How to build a production-ready distributed task queue management system with celery

Vishrut Kohli (~vishrutkohli)




Brief Introduction

We hear a lot about queuing technologies like Redis, RabbitMQ, Sqs, etc but when it comes to building and maintaining a consuming and publishing mechanism for those queues it becomes a difficult and time-consuming task. Whenever you are working with python and you hear distributed task queue management system first thing which comes to mind is Celery but making a production-ready which means Highly efficient, Resilient, transparent, and scalable setup with celery is a tricky business. In this talk, we will see how we can take advantage of Celery to build and manage our task queue distribution system with ease along with tips and tricks to find the perfect configuration for your celery at scale.

Content of talks(Outline):

  • Introduction to talk and speaker? - 2 min
    1. About myself
    2. What do I do at Grofers?
    3. Introduction to the Talk.

  • What are task queues and why we need them? - 4 min
    1. A real Life problem we face.
    2. Its Solution using task queues.
    3. Explaining task queues.

  • What is Celery and why we need it? - 2 min
    1. Why celery is useful.
    2. Talking about the keywords we are going to use in the talk.
    3. Explaining task queues.

  • Building a distributed task queueing system. -5 min
    1. Starting with a real-life problem.
    2. Talking about the approach to start building our system.
    3. Talking about pipelines and how pipelines are better.
    4. Which broker to choose?
    5. Code samples.

  • Tuning a distributed task queueing system for better efficiency. -5 min
    1. Does the batching of tasks help our use case?
    2. Why benchmarking after each optimization is important.
    3. What are IO-bound and CPU-Bound tasks and why we need to split them?
    4. When to use -Ofair optimization to maximize performance.
    5. When to use prefetch multiplier to maximize performance.
    6. Store task results in the celery backend only if you need them.

  • Adding resiliency to the system -3 min
    1. Talking about the basic auto-retry feature of celery.
    2. Talking about exponential backoff and when do we need them.
    3. Adding max retries for circuit breaking.
    4. using acks_late= true to handle worker failures.
    5. Using retry jitter to add randomness to retries.
    6. Using a DLQ to record circuit breaker failures.

  • What to do in times of SOS? - 2 min
    1. Starting with checking CPU and memory usages and see what is causing the failure and seeing horizontally scaling or vertically scaling can help or not.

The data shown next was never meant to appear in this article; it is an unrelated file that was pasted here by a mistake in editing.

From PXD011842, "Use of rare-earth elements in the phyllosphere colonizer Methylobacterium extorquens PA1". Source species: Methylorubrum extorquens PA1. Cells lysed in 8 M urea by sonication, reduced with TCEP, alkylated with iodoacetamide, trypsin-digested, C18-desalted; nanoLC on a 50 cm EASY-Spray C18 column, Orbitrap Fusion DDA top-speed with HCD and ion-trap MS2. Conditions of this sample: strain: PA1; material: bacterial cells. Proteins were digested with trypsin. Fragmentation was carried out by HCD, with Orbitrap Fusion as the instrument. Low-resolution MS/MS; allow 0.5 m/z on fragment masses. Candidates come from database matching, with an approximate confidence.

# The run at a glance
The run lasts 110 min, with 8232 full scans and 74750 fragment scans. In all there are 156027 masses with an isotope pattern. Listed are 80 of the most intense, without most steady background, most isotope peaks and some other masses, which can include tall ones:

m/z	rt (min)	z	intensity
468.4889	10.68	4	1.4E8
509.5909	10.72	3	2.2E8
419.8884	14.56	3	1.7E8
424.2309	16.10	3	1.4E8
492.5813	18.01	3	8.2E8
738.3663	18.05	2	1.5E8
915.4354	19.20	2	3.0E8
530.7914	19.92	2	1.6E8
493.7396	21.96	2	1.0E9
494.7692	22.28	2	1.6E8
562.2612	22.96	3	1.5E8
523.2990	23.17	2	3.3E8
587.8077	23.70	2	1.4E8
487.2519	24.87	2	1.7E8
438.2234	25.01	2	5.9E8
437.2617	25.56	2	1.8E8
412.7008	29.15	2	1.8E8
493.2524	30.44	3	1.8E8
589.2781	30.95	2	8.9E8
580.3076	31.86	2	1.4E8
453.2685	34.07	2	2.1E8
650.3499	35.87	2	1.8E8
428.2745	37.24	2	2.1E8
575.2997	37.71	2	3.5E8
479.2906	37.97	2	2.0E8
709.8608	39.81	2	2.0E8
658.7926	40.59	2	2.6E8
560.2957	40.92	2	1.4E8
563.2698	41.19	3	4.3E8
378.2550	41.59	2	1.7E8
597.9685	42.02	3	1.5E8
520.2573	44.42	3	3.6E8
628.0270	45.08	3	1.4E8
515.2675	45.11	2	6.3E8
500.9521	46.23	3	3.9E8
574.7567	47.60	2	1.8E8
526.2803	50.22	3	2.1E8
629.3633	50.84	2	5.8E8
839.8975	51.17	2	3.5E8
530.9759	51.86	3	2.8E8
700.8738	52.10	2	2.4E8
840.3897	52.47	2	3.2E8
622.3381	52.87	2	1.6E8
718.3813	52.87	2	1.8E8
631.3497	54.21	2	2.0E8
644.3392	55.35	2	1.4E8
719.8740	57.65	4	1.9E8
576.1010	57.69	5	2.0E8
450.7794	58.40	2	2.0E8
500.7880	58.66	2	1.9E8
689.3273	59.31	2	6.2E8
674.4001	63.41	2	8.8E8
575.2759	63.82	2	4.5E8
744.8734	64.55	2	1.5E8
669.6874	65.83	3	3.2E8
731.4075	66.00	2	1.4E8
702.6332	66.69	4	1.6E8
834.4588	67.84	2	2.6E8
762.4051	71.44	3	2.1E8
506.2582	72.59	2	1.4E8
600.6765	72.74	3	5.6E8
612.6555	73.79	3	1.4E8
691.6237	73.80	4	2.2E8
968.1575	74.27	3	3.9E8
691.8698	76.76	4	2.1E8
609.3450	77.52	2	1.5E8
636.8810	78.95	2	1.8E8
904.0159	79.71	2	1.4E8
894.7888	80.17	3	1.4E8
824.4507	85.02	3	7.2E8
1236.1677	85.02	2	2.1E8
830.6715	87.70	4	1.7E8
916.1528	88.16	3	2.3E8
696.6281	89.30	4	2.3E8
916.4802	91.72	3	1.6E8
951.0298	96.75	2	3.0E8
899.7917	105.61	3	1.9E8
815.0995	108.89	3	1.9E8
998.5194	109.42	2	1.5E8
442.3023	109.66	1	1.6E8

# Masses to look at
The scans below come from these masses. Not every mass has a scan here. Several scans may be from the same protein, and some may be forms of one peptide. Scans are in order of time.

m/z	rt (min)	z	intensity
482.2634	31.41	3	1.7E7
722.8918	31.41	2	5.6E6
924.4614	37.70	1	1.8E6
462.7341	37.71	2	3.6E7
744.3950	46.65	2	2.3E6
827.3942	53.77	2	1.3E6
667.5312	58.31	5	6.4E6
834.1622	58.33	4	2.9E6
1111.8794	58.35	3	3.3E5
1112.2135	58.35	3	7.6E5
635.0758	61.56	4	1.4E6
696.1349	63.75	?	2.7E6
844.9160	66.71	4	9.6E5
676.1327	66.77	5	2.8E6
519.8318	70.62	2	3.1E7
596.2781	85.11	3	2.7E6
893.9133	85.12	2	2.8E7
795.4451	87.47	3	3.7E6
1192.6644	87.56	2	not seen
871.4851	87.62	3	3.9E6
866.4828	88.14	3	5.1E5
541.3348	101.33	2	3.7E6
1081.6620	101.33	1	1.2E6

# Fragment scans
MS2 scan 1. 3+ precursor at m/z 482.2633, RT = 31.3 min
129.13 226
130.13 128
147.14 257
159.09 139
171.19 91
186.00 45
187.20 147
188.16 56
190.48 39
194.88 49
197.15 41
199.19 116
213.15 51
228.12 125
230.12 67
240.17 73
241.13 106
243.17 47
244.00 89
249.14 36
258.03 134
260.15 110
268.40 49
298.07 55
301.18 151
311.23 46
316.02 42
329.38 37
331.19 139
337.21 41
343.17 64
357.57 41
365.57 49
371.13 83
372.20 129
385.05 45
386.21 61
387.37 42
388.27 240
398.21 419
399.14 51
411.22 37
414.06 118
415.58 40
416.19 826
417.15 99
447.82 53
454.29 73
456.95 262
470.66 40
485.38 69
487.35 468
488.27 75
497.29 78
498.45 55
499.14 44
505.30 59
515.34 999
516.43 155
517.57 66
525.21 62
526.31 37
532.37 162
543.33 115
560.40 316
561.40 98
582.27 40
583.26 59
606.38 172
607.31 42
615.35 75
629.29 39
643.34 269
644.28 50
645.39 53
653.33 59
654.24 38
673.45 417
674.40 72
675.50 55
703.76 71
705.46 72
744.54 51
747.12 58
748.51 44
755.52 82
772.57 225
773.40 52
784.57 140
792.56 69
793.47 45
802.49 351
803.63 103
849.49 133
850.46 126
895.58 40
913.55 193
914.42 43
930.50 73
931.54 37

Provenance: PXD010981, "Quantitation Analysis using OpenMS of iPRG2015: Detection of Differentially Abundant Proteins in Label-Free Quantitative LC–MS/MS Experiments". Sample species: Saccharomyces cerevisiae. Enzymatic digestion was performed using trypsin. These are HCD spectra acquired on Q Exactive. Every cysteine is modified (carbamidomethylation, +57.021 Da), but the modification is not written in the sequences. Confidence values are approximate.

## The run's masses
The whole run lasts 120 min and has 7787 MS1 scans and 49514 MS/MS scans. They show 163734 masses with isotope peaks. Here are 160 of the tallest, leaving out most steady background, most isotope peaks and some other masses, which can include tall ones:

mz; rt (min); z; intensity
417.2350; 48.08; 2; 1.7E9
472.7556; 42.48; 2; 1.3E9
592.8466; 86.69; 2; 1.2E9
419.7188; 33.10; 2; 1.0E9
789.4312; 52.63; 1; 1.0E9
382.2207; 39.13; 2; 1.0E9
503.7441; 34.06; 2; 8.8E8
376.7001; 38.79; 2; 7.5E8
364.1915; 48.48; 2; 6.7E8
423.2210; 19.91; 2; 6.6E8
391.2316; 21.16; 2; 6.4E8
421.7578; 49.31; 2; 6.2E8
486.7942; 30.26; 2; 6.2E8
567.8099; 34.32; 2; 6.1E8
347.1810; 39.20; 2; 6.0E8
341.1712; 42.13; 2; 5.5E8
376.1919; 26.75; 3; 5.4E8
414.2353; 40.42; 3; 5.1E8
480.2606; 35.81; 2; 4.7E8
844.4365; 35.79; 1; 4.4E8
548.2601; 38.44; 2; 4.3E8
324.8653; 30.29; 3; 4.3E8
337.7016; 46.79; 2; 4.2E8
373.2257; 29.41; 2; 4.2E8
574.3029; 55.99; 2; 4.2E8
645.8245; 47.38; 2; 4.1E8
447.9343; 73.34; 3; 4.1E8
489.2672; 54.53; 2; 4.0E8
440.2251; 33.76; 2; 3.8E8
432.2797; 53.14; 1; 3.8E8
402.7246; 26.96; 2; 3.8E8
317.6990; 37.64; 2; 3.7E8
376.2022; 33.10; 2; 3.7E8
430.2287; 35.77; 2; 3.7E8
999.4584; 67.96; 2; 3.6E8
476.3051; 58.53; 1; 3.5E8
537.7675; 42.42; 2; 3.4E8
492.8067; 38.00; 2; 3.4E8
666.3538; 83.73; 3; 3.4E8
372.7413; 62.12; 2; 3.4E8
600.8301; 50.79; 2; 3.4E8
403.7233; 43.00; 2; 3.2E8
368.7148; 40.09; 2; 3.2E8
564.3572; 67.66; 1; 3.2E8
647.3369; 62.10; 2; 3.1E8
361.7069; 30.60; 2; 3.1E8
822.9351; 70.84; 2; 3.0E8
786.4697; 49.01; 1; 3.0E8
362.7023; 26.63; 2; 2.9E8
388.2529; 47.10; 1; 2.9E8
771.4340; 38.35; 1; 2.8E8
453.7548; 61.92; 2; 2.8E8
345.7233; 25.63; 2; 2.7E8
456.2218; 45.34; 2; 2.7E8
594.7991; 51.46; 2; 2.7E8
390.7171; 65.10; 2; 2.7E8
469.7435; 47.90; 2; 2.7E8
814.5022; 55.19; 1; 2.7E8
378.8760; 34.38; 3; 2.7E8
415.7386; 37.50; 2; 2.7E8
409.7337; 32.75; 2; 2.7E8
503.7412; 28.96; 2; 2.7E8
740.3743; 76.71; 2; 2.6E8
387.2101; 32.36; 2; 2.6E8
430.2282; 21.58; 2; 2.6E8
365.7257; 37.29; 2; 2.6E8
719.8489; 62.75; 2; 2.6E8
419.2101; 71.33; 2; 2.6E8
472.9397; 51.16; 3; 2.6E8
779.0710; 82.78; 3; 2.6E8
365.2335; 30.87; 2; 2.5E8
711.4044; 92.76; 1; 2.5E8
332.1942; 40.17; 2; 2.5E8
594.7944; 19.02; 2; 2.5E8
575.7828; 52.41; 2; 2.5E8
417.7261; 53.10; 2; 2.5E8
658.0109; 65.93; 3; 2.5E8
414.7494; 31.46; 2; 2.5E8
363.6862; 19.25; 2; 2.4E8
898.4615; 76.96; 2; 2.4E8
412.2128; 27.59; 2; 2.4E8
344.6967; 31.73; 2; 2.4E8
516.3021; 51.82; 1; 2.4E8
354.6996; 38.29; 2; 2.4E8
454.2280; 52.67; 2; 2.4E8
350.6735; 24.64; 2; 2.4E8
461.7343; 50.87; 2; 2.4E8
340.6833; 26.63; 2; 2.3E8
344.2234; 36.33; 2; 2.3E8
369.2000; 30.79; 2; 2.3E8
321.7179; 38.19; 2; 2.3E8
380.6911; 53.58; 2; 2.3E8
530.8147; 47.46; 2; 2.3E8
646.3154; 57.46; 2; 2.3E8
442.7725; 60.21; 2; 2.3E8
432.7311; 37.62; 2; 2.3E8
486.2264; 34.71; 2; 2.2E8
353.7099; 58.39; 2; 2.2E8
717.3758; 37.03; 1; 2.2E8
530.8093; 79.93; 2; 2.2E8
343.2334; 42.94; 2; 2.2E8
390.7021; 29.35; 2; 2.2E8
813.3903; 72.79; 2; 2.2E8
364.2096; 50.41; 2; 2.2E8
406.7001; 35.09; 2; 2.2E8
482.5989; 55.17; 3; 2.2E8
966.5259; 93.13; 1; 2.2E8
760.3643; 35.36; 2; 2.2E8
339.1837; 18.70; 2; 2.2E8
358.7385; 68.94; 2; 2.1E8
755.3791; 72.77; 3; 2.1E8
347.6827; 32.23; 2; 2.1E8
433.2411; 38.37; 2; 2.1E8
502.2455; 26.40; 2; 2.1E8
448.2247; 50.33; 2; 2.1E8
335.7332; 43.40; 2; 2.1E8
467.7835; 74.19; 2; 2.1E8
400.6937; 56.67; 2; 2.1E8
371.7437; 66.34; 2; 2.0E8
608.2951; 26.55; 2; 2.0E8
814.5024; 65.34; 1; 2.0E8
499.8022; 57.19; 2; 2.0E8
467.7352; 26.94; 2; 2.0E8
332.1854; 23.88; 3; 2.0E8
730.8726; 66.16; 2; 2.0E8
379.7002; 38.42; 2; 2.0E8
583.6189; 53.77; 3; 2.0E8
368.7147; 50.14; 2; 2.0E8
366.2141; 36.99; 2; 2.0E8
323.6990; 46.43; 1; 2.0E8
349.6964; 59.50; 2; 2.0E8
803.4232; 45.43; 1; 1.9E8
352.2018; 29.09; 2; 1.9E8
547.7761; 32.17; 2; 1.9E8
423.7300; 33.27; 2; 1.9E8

2. using max tasks per child and max memory per child when you suspect a memory leak.

  • Monitoring the system we built. - 2 min
    1. Talking about how flower helps in monitoring our celery setup and how easy it is to set up.
    2. Using RabbitMQ admin panel for monitoring queues.

  • Questions - 5 min

  • Bad Jokes - All the time


  • Basic knowledge of python.
  • Basic knowledge of web development.
  • know about or used a little celery before.
  • Good sense of Humour and love for Gifs.

Video URL:

Content URLs:

Link to slides

Work In Progress Knowledgebase to the talk

A practice talk I gave at weekly Grofers tech meet on the same topic on 13th august with the same slides.

If someone needs access to this for further shortlisting they can request access and I will provide at the earliest. I can also make it public if that's fine with the organizers.

Speaker Info:

Vishrut Kohli is working as a software engineer at Grofers formerly working as data science lead at VC funded Edutech startup Leverage Edu. He embarked on his python journey from the start of his college days but learned many things using it at scale with python as his primary tech stack. He was also a METI japan internship scholar, Won SBI national Hackathon, and was the world finalist for united by HCL Hackathon held in manchester. He is highly enthusiastic in running python at scale easily and flawlessly and in his free time loves to build small side projects/tools and teach python to fellow juniors.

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Section: Web development
Type: Talks
Target Audience: Beginner
Last Updated: